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The Yes Man

Noach (Genesis 6:9-11:32 )

by Rabbi Shaul Rosenblatt

No one in the entire Torah is introduced with such glowing accolades as is Noah. He is a "man," he is righteous, he is pure and he walks with God. Three separate times during the account of the Flood, the Torah tells us that Noah did "exactly as God told him to do."

And yet, who is Noah? Midway through this week's portion we are told that he lived for 350 years after the flood, and that's that. He disappears into history as quickly as he came. He is not like Abraham, the first Jew, to whom the Torah devotes four weekly portions, nor certainly the Moses who is featured in the majority of the Torah.

Where did Noah go wrong? What differentiates him from a man like Abraham?

I believe the answer lies precisely in the phrase that Noah did "exactly as God told him." God comes to Noah and says he is about to destroy all of humanity, and that Noah should build an ark to save himself. He doesn't flinch. "Yes, sir. One ark coming right up."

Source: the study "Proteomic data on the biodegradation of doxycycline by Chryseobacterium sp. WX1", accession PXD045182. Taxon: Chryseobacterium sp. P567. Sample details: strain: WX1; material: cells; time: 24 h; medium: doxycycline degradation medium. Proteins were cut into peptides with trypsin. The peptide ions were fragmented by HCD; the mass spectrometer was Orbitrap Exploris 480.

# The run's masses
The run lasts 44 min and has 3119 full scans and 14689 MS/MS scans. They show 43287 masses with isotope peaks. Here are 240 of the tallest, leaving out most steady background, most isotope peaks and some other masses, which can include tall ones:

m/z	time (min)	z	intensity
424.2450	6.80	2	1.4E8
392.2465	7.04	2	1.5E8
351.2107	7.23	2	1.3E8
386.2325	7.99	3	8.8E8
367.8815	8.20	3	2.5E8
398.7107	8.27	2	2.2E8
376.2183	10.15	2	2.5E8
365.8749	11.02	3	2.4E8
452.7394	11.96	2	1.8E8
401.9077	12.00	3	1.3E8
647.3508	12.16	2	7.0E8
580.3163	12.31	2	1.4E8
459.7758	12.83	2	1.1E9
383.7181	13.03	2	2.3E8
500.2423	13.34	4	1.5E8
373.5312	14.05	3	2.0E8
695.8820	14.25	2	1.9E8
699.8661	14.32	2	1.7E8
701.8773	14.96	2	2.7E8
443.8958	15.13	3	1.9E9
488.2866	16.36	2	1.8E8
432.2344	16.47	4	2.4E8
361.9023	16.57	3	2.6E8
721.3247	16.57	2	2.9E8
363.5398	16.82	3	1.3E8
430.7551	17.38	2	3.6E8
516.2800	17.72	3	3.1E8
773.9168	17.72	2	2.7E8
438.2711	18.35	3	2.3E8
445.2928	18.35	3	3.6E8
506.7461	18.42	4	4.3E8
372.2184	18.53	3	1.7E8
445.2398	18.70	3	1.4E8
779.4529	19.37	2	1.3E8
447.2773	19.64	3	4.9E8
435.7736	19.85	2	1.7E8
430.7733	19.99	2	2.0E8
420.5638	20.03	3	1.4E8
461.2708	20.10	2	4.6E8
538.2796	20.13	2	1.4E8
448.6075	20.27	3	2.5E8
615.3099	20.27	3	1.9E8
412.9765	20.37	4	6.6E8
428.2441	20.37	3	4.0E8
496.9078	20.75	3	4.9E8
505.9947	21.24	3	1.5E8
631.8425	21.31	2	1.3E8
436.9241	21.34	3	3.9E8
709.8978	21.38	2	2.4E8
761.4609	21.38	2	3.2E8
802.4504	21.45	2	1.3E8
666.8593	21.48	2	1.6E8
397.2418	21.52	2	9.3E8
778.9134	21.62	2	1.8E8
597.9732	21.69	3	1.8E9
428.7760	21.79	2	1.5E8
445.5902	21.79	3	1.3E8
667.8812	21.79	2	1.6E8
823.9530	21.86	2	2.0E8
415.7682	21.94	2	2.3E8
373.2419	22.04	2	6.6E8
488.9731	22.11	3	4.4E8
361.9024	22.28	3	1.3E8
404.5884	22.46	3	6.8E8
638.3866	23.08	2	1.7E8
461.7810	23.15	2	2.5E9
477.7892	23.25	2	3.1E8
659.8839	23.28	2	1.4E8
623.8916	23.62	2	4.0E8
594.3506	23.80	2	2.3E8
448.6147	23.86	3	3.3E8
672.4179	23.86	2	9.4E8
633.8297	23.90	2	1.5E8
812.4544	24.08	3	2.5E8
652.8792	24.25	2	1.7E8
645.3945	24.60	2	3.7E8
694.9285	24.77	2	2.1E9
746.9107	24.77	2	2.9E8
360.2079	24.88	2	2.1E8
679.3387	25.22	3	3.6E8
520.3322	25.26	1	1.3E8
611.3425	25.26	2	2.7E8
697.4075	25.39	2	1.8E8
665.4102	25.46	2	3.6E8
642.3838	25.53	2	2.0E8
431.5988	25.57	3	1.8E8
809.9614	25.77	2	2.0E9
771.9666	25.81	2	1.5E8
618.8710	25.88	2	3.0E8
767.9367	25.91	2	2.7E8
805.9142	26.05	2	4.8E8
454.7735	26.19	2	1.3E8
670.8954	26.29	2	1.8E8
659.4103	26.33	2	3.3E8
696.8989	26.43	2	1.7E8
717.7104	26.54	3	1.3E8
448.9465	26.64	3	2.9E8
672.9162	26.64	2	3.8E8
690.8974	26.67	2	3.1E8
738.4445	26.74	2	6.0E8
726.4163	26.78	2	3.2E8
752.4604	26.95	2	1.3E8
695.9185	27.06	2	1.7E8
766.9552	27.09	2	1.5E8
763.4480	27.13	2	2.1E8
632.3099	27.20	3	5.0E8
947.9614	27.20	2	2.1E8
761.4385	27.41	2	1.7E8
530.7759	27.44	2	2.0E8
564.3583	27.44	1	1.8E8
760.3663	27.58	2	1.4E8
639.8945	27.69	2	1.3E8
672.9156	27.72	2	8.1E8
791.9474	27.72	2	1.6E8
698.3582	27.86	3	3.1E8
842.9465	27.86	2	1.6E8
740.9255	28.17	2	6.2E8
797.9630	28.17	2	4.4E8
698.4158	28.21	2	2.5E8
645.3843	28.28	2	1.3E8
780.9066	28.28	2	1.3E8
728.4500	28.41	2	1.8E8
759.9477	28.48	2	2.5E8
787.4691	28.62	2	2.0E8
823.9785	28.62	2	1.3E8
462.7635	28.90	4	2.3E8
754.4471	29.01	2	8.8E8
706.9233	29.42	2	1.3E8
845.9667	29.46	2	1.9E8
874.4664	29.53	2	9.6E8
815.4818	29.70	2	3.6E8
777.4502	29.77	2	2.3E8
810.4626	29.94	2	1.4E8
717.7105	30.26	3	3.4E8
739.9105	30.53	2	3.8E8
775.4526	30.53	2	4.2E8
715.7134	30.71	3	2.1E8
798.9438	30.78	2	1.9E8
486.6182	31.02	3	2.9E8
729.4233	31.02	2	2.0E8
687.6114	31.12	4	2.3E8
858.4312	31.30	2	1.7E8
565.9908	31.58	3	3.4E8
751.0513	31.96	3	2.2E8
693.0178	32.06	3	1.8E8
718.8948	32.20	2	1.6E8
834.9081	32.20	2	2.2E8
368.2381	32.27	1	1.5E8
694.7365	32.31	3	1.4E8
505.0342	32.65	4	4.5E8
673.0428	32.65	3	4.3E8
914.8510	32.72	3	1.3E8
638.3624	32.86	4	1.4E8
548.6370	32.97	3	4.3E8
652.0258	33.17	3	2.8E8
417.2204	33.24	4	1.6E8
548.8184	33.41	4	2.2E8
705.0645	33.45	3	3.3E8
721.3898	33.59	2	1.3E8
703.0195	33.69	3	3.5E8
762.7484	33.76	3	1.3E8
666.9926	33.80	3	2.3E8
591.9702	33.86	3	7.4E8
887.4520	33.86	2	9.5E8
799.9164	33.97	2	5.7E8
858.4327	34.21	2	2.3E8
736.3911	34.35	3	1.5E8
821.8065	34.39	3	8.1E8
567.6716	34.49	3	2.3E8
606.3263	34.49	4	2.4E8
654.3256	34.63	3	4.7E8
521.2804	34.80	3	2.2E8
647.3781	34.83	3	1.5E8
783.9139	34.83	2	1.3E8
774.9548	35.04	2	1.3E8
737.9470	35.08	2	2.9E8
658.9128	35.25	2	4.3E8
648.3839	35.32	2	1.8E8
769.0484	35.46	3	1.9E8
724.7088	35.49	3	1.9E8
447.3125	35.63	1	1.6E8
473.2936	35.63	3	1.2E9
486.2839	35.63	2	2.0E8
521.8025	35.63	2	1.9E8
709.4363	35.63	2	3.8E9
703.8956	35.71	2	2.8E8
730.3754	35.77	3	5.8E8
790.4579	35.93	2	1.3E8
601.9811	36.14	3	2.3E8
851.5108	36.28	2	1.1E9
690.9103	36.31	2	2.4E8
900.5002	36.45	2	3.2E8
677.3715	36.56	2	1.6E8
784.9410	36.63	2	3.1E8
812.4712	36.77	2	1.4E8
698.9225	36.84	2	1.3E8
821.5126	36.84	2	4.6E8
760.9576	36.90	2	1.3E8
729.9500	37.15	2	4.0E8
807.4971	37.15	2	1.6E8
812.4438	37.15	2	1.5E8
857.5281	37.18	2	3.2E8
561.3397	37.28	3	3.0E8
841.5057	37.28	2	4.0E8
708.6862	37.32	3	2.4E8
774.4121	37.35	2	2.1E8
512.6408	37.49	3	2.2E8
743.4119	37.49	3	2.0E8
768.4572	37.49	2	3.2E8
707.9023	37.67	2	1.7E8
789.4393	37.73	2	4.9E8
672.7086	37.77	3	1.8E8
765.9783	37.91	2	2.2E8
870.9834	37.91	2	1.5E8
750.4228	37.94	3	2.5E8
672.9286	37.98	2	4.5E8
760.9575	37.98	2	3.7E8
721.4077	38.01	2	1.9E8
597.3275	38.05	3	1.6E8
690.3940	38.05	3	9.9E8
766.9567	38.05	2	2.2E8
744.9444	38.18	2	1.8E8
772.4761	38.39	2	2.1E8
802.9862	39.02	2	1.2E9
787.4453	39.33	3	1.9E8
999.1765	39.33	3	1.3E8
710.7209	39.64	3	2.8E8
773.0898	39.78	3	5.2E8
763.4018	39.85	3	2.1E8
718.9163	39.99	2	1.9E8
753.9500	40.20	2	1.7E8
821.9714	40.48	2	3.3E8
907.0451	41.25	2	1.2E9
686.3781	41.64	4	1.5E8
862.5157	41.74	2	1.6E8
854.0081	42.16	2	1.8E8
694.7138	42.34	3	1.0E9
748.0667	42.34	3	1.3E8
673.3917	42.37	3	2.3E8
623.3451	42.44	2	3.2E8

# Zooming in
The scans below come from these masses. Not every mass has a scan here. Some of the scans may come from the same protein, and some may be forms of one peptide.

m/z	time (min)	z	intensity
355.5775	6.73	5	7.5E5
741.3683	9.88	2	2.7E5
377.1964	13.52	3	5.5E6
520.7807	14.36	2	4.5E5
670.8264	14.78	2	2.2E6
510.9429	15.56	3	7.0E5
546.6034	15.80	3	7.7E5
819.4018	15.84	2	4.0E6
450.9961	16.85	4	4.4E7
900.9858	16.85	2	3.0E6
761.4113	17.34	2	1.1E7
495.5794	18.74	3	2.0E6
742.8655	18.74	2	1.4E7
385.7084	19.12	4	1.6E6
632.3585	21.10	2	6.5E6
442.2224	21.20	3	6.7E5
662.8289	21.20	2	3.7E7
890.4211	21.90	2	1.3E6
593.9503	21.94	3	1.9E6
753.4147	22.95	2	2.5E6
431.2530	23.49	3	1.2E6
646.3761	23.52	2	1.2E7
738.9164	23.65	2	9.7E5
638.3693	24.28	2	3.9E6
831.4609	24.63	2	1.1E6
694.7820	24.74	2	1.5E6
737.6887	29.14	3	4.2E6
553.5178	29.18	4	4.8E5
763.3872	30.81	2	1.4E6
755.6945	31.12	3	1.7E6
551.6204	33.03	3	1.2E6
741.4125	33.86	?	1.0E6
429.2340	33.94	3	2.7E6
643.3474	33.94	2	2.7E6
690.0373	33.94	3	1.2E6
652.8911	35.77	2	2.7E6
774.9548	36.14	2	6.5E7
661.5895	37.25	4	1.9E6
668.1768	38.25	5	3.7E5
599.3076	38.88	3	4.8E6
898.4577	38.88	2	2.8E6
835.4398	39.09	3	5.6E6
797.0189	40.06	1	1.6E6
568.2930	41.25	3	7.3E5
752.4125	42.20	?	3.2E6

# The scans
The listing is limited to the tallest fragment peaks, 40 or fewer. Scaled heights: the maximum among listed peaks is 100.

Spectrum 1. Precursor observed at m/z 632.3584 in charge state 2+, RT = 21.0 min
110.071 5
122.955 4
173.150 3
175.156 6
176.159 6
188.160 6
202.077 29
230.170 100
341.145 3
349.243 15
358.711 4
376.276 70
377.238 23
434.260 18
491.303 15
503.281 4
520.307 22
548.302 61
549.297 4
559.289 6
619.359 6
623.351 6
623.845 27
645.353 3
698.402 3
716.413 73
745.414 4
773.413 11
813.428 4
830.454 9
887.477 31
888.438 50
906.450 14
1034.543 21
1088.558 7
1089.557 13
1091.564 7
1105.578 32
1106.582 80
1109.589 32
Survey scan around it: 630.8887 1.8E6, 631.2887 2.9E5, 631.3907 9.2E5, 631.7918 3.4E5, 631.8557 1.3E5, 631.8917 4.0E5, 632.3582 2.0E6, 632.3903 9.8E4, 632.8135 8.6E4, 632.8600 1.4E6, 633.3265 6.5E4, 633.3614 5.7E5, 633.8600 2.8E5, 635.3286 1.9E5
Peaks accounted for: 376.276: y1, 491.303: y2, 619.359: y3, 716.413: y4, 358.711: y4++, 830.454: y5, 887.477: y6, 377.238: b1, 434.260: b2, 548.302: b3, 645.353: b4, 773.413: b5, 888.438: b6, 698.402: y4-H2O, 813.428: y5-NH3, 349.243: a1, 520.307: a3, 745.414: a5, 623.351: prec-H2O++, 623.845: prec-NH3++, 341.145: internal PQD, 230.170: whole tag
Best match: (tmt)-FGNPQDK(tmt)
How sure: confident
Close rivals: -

Notice something strange? God says He is about to destroy the world and Noah doesn't flinch. He just goes out and builds an ark.

When Abraham is told that God is about to destroy Sodom and Gomorrah, he fights tooth and nail for them. God did not tell him to do so, but God didn't need to. Abraham knew what he believed in and took initiative.

In contrast to Abraham, Noah was a "yes-man." And God does not want yes-men. If he had wanted robots, he could quite easily have created them. But he created us as humans instead - with feelings, thoughts and ideas. God created independence for us to use, not for us to suppress. Abraham stood up for what he believed was right; Noah did not have an opinion. He just followed God.

Following God is not a bad thing. But sometimes, in fact quite often, it's just not enough. God's laws are a structure on which to build, not a jail in which to live.

The word Noah in Hebrew means "rest," intransigence almost. He took the easy way of blind following, not the challenging path of leading the way forward that Abraham and Moses took. That's why the Torah forgets him so quickly. Robots are much less interesting than people.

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